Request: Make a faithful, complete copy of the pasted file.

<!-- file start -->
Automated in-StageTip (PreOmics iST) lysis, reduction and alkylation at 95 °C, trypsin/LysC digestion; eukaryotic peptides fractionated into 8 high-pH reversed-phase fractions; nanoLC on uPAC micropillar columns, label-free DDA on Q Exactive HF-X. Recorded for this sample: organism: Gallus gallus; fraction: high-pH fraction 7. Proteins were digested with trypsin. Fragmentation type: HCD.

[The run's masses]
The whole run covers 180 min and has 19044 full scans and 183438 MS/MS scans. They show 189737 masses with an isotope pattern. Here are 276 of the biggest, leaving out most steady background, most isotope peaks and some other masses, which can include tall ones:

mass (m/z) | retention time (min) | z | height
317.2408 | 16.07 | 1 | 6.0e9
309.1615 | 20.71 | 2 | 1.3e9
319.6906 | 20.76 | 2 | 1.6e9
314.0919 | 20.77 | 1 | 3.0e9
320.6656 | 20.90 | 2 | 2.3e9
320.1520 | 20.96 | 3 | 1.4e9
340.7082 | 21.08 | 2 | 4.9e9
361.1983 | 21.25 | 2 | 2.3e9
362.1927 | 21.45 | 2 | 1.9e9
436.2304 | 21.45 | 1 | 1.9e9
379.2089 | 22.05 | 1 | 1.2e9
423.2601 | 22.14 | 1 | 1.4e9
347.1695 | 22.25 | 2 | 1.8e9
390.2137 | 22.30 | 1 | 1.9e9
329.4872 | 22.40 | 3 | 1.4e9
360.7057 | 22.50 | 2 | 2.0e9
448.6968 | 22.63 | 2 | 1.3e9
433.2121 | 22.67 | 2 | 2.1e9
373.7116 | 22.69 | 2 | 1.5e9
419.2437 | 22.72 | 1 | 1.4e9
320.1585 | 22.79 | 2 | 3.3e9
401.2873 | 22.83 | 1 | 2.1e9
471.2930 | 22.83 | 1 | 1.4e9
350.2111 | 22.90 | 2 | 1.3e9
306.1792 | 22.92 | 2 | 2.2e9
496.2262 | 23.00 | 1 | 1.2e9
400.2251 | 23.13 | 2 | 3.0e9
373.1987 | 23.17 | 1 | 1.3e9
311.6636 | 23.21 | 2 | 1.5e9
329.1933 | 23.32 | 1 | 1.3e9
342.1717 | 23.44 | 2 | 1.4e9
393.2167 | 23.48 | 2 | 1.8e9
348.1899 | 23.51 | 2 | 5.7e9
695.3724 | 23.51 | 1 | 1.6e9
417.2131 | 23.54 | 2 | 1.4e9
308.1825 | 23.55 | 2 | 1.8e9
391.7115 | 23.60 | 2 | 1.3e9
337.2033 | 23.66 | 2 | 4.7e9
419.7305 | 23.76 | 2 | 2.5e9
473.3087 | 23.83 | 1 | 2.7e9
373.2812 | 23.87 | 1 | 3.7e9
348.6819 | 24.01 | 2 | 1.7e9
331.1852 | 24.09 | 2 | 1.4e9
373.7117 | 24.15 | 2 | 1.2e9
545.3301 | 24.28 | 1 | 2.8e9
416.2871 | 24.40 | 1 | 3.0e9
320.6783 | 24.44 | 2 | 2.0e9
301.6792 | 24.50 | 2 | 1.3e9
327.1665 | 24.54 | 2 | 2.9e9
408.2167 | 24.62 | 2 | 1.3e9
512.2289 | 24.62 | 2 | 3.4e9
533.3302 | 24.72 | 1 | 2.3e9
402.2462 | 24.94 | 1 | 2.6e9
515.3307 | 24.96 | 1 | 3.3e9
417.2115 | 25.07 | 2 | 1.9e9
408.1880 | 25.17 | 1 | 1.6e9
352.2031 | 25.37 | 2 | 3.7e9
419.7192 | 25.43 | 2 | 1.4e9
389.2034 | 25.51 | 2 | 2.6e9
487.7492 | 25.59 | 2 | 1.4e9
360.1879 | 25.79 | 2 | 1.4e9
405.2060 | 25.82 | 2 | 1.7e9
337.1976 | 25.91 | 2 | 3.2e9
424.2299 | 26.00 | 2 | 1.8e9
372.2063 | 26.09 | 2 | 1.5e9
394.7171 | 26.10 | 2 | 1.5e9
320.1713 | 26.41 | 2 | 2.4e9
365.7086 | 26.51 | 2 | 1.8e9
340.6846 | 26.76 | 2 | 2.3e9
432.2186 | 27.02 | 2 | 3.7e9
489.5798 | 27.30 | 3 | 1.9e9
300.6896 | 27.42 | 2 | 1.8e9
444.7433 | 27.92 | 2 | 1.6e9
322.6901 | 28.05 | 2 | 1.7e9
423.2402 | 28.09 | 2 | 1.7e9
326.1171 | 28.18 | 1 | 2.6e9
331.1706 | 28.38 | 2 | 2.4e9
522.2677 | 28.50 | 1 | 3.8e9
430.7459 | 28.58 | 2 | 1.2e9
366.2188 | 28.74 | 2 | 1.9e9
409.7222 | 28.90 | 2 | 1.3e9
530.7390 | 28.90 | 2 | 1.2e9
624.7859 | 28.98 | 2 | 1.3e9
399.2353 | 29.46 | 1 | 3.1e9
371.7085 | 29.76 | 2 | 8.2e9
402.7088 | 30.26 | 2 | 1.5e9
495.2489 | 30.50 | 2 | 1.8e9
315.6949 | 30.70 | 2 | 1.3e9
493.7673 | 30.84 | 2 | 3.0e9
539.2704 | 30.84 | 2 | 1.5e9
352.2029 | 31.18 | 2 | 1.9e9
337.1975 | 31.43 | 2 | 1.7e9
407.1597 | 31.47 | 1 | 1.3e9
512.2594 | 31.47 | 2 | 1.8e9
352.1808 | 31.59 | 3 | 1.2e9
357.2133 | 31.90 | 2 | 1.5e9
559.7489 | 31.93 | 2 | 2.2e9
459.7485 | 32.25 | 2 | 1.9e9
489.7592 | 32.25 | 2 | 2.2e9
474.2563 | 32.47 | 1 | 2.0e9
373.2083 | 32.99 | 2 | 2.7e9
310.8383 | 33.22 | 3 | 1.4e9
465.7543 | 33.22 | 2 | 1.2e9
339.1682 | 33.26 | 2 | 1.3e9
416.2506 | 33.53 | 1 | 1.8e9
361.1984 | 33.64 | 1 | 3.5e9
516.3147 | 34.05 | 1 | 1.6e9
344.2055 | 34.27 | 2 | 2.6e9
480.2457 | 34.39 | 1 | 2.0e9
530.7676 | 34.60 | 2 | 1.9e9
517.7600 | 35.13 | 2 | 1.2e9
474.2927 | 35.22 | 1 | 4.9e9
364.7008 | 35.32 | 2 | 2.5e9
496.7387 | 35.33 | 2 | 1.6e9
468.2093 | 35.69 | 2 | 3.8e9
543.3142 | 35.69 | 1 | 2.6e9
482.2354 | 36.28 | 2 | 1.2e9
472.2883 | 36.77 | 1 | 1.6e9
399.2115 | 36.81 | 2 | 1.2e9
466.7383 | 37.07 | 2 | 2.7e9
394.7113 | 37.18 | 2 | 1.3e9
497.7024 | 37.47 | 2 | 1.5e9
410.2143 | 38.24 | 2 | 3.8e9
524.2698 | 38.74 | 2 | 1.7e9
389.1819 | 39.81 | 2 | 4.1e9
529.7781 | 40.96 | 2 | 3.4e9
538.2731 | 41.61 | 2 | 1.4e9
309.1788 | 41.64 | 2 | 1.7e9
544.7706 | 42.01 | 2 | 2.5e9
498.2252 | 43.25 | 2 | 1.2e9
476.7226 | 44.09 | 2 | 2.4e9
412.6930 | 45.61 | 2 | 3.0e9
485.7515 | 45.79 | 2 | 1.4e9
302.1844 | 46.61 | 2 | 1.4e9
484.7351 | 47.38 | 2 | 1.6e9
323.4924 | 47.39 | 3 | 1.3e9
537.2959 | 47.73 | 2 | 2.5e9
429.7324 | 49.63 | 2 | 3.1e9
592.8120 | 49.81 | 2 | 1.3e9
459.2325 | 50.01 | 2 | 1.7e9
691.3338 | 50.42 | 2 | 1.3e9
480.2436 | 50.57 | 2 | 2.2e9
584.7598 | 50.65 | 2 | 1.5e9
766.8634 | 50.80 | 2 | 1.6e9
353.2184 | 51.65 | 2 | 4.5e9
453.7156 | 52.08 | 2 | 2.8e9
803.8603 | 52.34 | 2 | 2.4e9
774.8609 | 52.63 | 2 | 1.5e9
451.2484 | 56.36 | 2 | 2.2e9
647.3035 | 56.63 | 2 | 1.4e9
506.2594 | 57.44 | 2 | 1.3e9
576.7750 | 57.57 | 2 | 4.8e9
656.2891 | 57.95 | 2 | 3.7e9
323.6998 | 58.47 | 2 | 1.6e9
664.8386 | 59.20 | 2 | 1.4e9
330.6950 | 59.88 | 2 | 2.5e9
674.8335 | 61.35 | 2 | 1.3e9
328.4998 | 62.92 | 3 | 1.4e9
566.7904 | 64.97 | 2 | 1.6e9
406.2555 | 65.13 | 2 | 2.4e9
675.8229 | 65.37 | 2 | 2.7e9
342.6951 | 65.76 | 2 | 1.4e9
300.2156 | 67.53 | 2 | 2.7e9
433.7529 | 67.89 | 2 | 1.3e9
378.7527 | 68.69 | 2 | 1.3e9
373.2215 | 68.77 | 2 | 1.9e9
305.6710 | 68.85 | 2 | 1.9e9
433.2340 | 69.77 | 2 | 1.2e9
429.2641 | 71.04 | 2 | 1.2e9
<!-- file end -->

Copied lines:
Automated in-StageTip (PreOmics iST) lysis, reduction and alkylation at 95 °C, trypsin/LysC digestion; eukaryotic peptides fractionated into 8 high-pH reversed-phase fractions; nanoLC on uPAC micropillar columns, label-free DDA on Q Exactive HF-X. Recorded for this sample: organism: Gallus gallus; fraction: high-pH fraction 7. Proteins were digested with trypsin. Fragmentation type: HCD.

[The run's masses]
The whole run covers 180 min and has 19044 full scans and 183438 MS/MS scans. They show 189737 masses with an isotope pattern. Here are 276 of the biggest, leaving out most steady background, most isotope peaks and some other masses, which can include tall ones:

mass (m/z) | retention time (min) | z | height
317.2408 | 16.07 | 1 | 6.0e9
309.1615 | 20.71 | 2 | 1.3e9
319.6906 | 20.76 | 2 | 1.6e9
314.0919 | 20.77 | 1 | 3.0e9
320.6656 | 20.90 | 2 | 2.3e9
320.1520 | 20.96 | 3 | 1.4e9
340.7082 | 21.08 | 2 | 4.9e9
361.1983 | 21.25 | 2 | 2.3e9
362.1927 | 21.45 | 2 | 1.9e9
436.2304 | 21.45 | 1 | 1.9e9
379.2089 | 22.05 | 1 | 1.2e9
423.2601 | 22.14 | 1 | 1.4e9
347.1695 | 22.25 | 2 | 1.8e9
390.2137 | 22.30 | 1 | 1.9e9
329.4872 | 22.40 | 3 | 1.4e9
360.7057 | 22.50 | 2 | 2.0e9
448.6968 | 22.63 | 2 | 1.3e9
433.2121 | 22.67 | 2 | 2.1e9
373.7116 | 22.69 | 2 | 1.5e9
419.2437 | 22.72 | 1 | 1.4e9
320.1585 | 22.79 | 2 | 3.3e9
401.2873 | 22.83 | 1 | 2.1e9
471.2930 | 22.83 | 1 | 1.4e9
350.2111 | 22.90 | 2 | 1.3e9
306.1792 | 22.92 | 2 | 2.2e9
496.2262 | 23.00 | 1 | 1.2e9
400.2251 | 23.13 | 2 | 3.0e9
373.1987 | 23.17 | 1 | 1.3e9
311.6636 | 23.21 | 2 | 1.5e9
329.1933 | 23.32 | 1 | 1.3e9
342.1717 | 23.44 | 2 | 1.4e9
393.2167 | 23.48 | 2 | 1.8e9
348.1899 | 23.51 | 2 | 5.7e9
695.3724 | 23.51 | 1 | 1.6e9
417.2131 | 23.54 | 2 | 1.4e9
308.1825 | 23.55 | 2 | 1.8e9
391.7115 | 23.60 | 2 | 1.3e9
337.2033 | 23.66 | 2 | 4.7e9
419.7305 | 23.76 | 2 | 2.5e9
473.3087 | 23.83 | 1 | 2.7e9
373.2812 | 23.87 | 1 | 3.7e9
348.6819 | 24.01 | 2 | 1.7e9
331.1852 | 24.09 | 2 | 1.4e9
373.7117 | 24.15 | 2 | 1.2e9
545.3301 | 24.28 | 1 | 2.8e9
416.2871 | 24.40 | 1 | 3.0e9
320.6783 | 24.44 | 2 | 2.0e9
301.6792 | 24.50 | 2 | 1.3e9
327.1665 | 24.54 | 2 | 2.9e9
408.2167 | 24.62 | 2 | 1.3e9
512.2289 | 24.62 | 2 | 3.4e9
533.3302 | 24.72 | 1 | 2.3e9
402.2462 | 24.94 | 1 | 2.6e9
515.3307 | 24.96 | 1 | 3.3e9
417.2115 | 25.07 | 2 | 1.9e9
408.1880 | 25.17 | 1 | 1.6e9
352.2031 | 25.37 | 2 | 3.7e9
419.7192 | 25.43 | 2 | 1.4e9
389.2034 | 25.51 | 2 | 2.6e9
487.7492 | 25.59 | 2 | 1.4e9
360.1879 | 25.79 | 2 | 1.4e9
405.2060 | 25.82 | 2 | 1.7e9
337.1976 | 25.91 | 2 | 3.2e9
424.2299 | 26.00 | 2 | 1.8e9
372.2063 | 26.09 | 2 | 1.5e9
394.7171 | 26.10 | 2 | 1.5e9
320.1713 | 26.41 | 2 | 2.4e9
365.7086 | 26.51 | 2 | 1.8e9
340.6846 | 26.76 | 2 | 2.3e9
432.2186 | 27.02 | 2 | 3.7e9
489.5798 | 27.30 | 3 | 1.9e9
300.6896 | 27.42 | 2 | 1.8e9
444.7433 | 27.92 | 2 | 1.6e9
322.6901 | 28.05 | 2 | 1.7e9
423.2402 | 28.09 | 2 | 1.7e9
326.1171 | 28.18 | 1 | 2.6e9
331.1706 | 28.38 | 2 | 2.4e9
522.2677 | 28.50 | 1 | 3.8e9
430.7459 | 28.58 | 2 | 1.2e9
366.2188 | 28.74 | 2 | 1.9e9
409.7222 | 28.90 | 2 | 1.3e9
530.7390 | 28.90 | 2 | 1.2e9
624.7859 | 28.98 | 2 | 1.3e9
399.2353 | 29.46 | 1 | 3.1e9
371.7085 | 29.76 | 2 | 8.2e9
402.7088 | 30.26 | 2 | 1.5e9
495.2489 | 30.50 | 2 | 1.8e9
315.6949 | 30.70 | 2 | 1.3e9
493.7673 | 30.84 | 2 | 3.0e9
539.2704 | 30.84 | 2 | 1.5e9
352.2029 | 31.18 | 2 | 1.9e9
337.1975 | 31.43 | 2 | 1.7e9
407.1597 | 31.47 | 1 | 1.3e9
512.2594 | 31.47 | 2 | 1.8e9
352.1808 | 31.59 | 3 | 1.2e9
357.2133 | 31.90 | 2 | 1.5e9
559.7489 | 31.93 | 2 | 2.2e9
459.7485 | 32.25 | 2 | 1.9e9
489.7592 | 32.25 | 2 | 2.2e9
474.2563 | 32.47 | 1 | 2.0e9
373.2083 | 32.99 | 2 | 2.7e9
310.8383 | 33.22 | 3 | 1.4e9
465.7543 | 33.22 | 2 | 1.2e9
339.1682 | 33.26 | 2 | 1.3e9
416.2506 | 33.53 | 1 | 1.8e9
361.1984 | 33.64 | 1 | 3.5e9
516.3147 | 34.05 | 1 | 1.6e9
344.2055 | 34.27 | 2 | 2.6e9
480.2457 | 34.39 | 1 | 2.0e9
530.7676 | 34.60 | 2 | 1.9e9
517.7600 | 35.13 | 2 | 1.2e9
474.2927 | 35.22 | 1 | 4.9e9
364.7008 | 35.32 | 2 | 2.5e9
496.7387 | 35.33 | 2 | 1.6e9
468.2093 | 35.69 | 2 | 3.8e9
543.3142 | 35.69 | 1 | 2.6e9
482.2354 | 36.28 | 2 | 1.2e9
472.2883 | 36.77 | 1 | 1.6e9
399.2115 | 36.81 | 2 | 1.2e9
466.7383 | 37.07 | 2 | 2.7e9
394.7113 | 37.18 | 2 | 1.3e9
497.7024 | 37.47 | 2 | 1.5e9
410.2143 | 38.24 | 2 | 3.8e9
524.2698 | 38.74 | 2 | 1.7e9
389.1819 | 39.81 | 2 | 4.1e9
529.7781 | 40.96 | 2 | 3.4e9
538.2731 | 41.61 | 2 | 1.4e9
309.1788 | 41.64 | 2 | 1.7e9
544.7706 | 42.01 | 2 | 2.5e9
498.2252 | 43.25 | 2 | 1.2e9
476.7226 | 44.09 | 2 | 2.4e9
412.6930 | 45.61 | 2 | 3.0e9
485.7515 | 45.79 | 2 | 1.4e9
302.1844 | 46.61 | 2 | 1.4e9
484.7351 | 47.38 | 2 | 1.6e9
323.4924 | 47.39 | 3 | 1.3e9
537.2959 | 47.73 | 2 | 2.5e9
429.7324 | 49.63 | 2 | 3.1e9
592.8120 | 49.81 | 2 | 1.3e9
459.2325 | 50.01 | 2 | 1.7e9
691.3338 | 50.42 | 2 | 1.3e9
480.2436 | 50.57 | 2 | 2.2e9
584.7598 | 50.65 | 2 | 1.5e9
766.8634 | 50.80 | 2 | 1.6e9
353.2184 | 51.65 | 2 | 4.5e9
453.7156 | 52.08 | 2 | 2.8e9
803.8603 | 52.34 | 2 | 2.4e9
774.8609 | 52.63 | 2 | 1.5e9
451.2484 | 56.36 | 2 | 2.2e9
647.3035 | 56.63 | 2 | 1.4e9
506.2594 | 57.44 | 2 | 1.3e9
576.7750 | 57.57 | 2 | 4.8e9
656.2891 | 57.95 | 2 | 3.7e9
323.6998 | 58.47 | 2 | 1.6e9
664.8386 | 59.20 | 2 | 1.4e9
330.6950 | 59.88 | 2 | 2.5e9
674.8335 | 61.35 | 2 | 1.3e9
328.4998 | 62.92 | 3 | 1.4e9
566.7904 | 64.97 | 2 | 1.6e9
406.2555 | 65.13 | 2 | 2.4e9
675.8229 | 65.37 | 2 | 2.7e9
342.6951 | 65.76 | 2 | 1.4e9
300.2156 | 67.53 | 2 | 2.7e9
433.7529 | 67.89 | 2 | 1.3e9
378.7527 | 68.69 | 2 | 1.3e9
373.2215 | 68.77 | 2 | 1.9e9
305.6710 | 68.85 | 2 | 1.9e9
433.2340 | 69.77 | 2 | 1.2e9
429.2641 | 71.04 | 2 | 1.2e9